Hip Anatomy

Hip anatomyYour hip joint is designed for both mobility and stability. The hip joint allows your entire lower extremity to move in three planes of motion: 1. forward and backward, 2. side to side, 3. rotating right and left. Your hip joint provides vital shock absorption to the torso and upper body as well as stability during standing and other weight-bearing activities.

The hip has four main components: Bones, Cartilage, Ligaments & Muscles.

Bones – The hip is actually a ball and socket joint, uniting two separate bones, the femur (thigh bone) with the pelvis. The pelvis features two cup-shaded depressions called the acetabulum, one on either side of the body. The femur is the longest bone in the body and connects to the pelvis at the hip joint. The head of the femur, shaped like a ball, fits tightly into the acetabulum, forming the ball and socket joint of the hip, allowing the leg to move forward and backward, side to side, and rotate right and left.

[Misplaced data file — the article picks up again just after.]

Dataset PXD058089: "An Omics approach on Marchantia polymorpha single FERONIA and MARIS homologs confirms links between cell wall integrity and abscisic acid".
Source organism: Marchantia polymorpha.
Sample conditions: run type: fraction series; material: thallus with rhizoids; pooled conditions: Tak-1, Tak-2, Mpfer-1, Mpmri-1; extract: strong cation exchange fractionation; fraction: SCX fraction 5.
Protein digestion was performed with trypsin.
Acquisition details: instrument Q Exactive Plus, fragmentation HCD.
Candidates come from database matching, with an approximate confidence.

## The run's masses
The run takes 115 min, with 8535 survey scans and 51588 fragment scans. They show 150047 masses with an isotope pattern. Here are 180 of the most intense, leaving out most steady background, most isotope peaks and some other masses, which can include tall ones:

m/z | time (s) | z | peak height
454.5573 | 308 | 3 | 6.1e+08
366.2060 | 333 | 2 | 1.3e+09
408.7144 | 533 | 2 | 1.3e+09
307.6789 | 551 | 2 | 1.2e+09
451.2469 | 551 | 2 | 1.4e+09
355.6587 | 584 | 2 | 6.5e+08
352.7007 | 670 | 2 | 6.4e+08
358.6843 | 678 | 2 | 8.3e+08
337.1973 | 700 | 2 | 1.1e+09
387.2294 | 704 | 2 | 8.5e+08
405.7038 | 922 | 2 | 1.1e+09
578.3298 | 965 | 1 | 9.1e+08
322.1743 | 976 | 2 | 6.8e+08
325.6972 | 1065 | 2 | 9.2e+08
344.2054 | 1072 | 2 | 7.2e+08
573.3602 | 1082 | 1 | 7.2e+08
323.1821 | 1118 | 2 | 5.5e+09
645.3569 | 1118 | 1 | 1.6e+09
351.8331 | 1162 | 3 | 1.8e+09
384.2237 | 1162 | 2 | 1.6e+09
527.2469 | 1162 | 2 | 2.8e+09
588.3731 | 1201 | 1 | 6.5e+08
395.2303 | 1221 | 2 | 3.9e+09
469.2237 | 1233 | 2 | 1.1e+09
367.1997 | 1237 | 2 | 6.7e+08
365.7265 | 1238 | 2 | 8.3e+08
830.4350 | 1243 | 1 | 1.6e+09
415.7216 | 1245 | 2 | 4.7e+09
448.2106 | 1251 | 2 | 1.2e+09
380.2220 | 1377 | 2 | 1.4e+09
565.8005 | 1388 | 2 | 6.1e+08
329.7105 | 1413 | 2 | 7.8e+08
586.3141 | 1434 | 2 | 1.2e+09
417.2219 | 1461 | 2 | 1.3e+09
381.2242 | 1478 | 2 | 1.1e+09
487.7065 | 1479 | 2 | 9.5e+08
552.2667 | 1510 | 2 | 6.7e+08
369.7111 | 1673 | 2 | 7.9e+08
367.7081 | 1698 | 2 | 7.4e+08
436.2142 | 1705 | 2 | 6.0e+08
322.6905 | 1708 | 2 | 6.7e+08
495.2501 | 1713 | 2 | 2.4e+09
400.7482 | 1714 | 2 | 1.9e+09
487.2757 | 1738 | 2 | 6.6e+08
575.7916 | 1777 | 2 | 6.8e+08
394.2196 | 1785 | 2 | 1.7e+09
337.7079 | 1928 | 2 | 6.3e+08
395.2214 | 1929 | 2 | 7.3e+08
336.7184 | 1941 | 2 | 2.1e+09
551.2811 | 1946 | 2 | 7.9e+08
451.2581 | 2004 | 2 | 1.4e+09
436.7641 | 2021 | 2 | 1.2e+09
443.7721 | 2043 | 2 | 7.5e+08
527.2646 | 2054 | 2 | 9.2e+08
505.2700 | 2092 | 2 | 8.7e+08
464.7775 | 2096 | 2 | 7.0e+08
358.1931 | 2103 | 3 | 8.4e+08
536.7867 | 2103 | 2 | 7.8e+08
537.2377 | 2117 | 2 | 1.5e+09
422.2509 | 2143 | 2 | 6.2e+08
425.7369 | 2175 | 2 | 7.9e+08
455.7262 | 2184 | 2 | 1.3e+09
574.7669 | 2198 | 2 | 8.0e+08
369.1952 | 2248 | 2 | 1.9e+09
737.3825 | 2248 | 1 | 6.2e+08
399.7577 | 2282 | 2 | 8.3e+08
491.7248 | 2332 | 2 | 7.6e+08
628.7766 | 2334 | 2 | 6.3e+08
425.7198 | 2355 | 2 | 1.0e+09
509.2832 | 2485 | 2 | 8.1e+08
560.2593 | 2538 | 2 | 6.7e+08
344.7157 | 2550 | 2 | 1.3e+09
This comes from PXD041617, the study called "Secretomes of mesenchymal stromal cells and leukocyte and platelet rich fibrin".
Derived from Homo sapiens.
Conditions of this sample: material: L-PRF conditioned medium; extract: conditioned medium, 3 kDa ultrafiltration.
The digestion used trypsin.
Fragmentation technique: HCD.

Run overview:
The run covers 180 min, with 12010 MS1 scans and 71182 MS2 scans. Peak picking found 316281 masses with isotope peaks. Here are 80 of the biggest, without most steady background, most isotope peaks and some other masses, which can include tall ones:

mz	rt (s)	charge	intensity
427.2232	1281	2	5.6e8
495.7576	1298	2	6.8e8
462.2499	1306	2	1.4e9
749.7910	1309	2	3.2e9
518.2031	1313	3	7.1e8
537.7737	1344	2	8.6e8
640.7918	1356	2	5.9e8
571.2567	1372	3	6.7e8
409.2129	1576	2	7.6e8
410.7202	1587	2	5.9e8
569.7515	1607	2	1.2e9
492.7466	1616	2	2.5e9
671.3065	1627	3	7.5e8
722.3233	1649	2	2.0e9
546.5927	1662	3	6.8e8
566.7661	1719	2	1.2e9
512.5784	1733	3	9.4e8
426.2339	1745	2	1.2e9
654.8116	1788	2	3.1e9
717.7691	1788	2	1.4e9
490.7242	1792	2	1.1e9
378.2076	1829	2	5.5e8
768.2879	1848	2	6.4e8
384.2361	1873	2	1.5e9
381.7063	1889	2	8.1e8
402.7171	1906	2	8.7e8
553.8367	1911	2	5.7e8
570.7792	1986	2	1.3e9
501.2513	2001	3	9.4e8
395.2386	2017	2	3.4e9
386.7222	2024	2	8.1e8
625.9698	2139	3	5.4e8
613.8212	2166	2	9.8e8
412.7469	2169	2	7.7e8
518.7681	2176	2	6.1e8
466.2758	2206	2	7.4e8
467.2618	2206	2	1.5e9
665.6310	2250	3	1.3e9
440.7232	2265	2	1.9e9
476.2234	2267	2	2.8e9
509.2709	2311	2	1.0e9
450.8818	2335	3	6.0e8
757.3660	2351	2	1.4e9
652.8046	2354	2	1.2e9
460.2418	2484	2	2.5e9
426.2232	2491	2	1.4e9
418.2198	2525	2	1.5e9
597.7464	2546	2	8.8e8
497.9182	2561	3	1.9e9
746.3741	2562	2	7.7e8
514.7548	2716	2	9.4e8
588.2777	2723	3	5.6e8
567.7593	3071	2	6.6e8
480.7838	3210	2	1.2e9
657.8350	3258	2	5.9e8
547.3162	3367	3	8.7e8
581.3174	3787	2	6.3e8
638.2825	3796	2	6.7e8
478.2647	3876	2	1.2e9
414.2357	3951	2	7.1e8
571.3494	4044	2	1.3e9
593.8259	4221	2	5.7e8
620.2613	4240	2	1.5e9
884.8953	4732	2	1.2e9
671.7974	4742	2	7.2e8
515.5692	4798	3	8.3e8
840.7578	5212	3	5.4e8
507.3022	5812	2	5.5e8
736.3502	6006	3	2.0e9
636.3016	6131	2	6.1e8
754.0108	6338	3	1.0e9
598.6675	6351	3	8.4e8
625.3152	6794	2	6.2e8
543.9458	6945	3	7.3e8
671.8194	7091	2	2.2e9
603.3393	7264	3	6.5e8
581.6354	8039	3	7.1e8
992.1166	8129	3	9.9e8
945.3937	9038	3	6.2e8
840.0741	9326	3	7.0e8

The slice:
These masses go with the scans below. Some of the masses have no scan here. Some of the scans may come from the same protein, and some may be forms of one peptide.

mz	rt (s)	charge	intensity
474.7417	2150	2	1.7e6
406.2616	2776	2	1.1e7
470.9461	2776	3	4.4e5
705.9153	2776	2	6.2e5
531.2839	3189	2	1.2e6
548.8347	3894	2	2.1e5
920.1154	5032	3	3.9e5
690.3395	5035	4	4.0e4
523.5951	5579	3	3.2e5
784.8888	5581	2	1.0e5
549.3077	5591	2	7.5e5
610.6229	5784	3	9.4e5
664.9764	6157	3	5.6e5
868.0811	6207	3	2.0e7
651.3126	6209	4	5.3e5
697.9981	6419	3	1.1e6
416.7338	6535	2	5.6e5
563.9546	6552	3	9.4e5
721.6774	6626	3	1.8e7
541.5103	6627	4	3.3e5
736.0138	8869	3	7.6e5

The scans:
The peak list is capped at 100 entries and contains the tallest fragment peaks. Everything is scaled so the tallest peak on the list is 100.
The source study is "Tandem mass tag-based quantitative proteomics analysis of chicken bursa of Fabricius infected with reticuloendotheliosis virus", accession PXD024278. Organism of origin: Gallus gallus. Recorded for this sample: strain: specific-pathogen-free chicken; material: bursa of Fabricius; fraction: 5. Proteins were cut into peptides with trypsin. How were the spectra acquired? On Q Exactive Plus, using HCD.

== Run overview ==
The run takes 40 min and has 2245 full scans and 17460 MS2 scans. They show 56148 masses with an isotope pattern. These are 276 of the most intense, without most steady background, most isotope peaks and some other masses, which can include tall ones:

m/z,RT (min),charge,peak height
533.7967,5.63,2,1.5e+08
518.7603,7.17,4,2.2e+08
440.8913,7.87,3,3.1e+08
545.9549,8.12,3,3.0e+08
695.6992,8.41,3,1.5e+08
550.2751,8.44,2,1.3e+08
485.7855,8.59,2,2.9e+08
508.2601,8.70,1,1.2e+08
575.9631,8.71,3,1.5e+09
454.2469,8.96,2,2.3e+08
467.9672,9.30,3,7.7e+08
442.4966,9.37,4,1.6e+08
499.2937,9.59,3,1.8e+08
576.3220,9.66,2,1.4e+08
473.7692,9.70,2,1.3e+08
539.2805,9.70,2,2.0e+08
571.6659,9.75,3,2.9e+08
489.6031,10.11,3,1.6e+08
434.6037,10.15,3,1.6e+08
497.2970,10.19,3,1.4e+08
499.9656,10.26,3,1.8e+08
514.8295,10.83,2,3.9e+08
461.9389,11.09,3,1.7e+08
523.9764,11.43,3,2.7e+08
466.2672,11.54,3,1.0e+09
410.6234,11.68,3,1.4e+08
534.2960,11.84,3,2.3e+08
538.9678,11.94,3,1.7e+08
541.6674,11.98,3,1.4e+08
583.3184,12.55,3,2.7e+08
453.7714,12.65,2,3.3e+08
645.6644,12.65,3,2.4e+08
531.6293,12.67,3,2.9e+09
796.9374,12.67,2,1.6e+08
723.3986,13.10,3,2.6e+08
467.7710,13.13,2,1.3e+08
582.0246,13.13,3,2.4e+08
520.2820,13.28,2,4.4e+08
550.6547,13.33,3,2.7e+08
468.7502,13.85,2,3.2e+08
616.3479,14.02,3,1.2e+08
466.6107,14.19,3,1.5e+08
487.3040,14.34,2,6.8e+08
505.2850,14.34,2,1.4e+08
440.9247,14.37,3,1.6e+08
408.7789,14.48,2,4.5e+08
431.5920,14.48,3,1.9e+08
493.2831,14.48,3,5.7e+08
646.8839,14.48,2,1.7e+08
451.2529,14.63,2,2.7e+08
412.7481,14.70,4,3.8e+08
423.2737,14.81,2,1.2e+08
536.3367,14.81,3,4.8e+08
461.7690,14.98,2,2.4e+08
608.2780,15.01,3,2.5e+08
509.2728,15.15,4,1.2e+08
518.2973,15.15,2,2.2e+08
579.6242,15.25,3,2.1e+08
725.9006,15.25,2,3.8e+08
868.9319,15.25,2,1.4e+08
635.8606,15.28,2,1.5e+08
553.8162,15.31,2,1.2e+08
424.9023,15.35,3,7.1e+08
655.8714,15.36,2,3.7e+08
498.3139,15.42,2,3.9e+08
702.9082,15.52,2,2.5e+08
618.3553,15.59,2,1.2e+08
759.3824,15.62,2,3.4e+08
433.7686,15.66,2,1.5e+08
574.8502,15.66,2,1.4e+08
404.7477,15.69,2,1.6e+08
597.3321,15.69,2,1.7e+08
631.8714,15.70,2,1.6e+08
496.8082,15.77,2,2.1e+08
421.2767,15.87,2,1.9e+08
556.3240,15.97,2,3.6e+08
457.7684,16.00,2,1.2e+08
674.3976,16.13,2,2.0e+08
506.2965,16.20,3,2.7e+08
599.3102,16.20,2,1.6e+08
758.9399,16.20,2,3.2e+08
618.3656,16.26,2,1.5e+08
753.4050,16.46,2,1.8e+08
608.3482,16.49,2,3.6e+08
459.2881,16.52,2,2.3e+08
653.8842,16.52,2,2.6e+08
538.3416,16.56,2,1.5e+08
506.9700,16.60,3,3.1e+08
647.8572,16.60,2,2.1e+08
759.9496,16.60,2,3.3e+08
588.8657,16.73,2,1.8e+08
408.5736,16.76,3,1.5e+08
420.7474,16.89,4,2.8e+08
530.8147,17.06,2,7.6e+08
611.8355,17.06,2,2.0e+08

Cartilage – The acetabulum is lined with cartilage, which cushions the bones during weightbearing activities and allows the joint to rotate smoothly and freely in all planes of movement with minimal friction.

Ligaments – he complex system of ligaments that connect the femur to the pelvis are essential for stability, keeping the hip from moving outside of its normal planes of movement.

Muscles – The muscles of the hip joint have dual responsibilities working together to provide the power for the hip to move in all directions, as well as to stabilize the entire lower extremity during standing, walking, or other weight-bearing activities.

Osteoarthritis, (OA), is the most common form of Hip Pain. It’s a progressive, degenerative disease that most often occurs in middle-aged and older adults. However, it can afflict anyone of any age, especially if the person’s hip joint is damaged from a previous fracture or childhood disorder. Osteoarthritis usually affects the large weight-bearing joints of your lower extremities, including hips and knees. But it may also cause pain in your spine, neck and hands.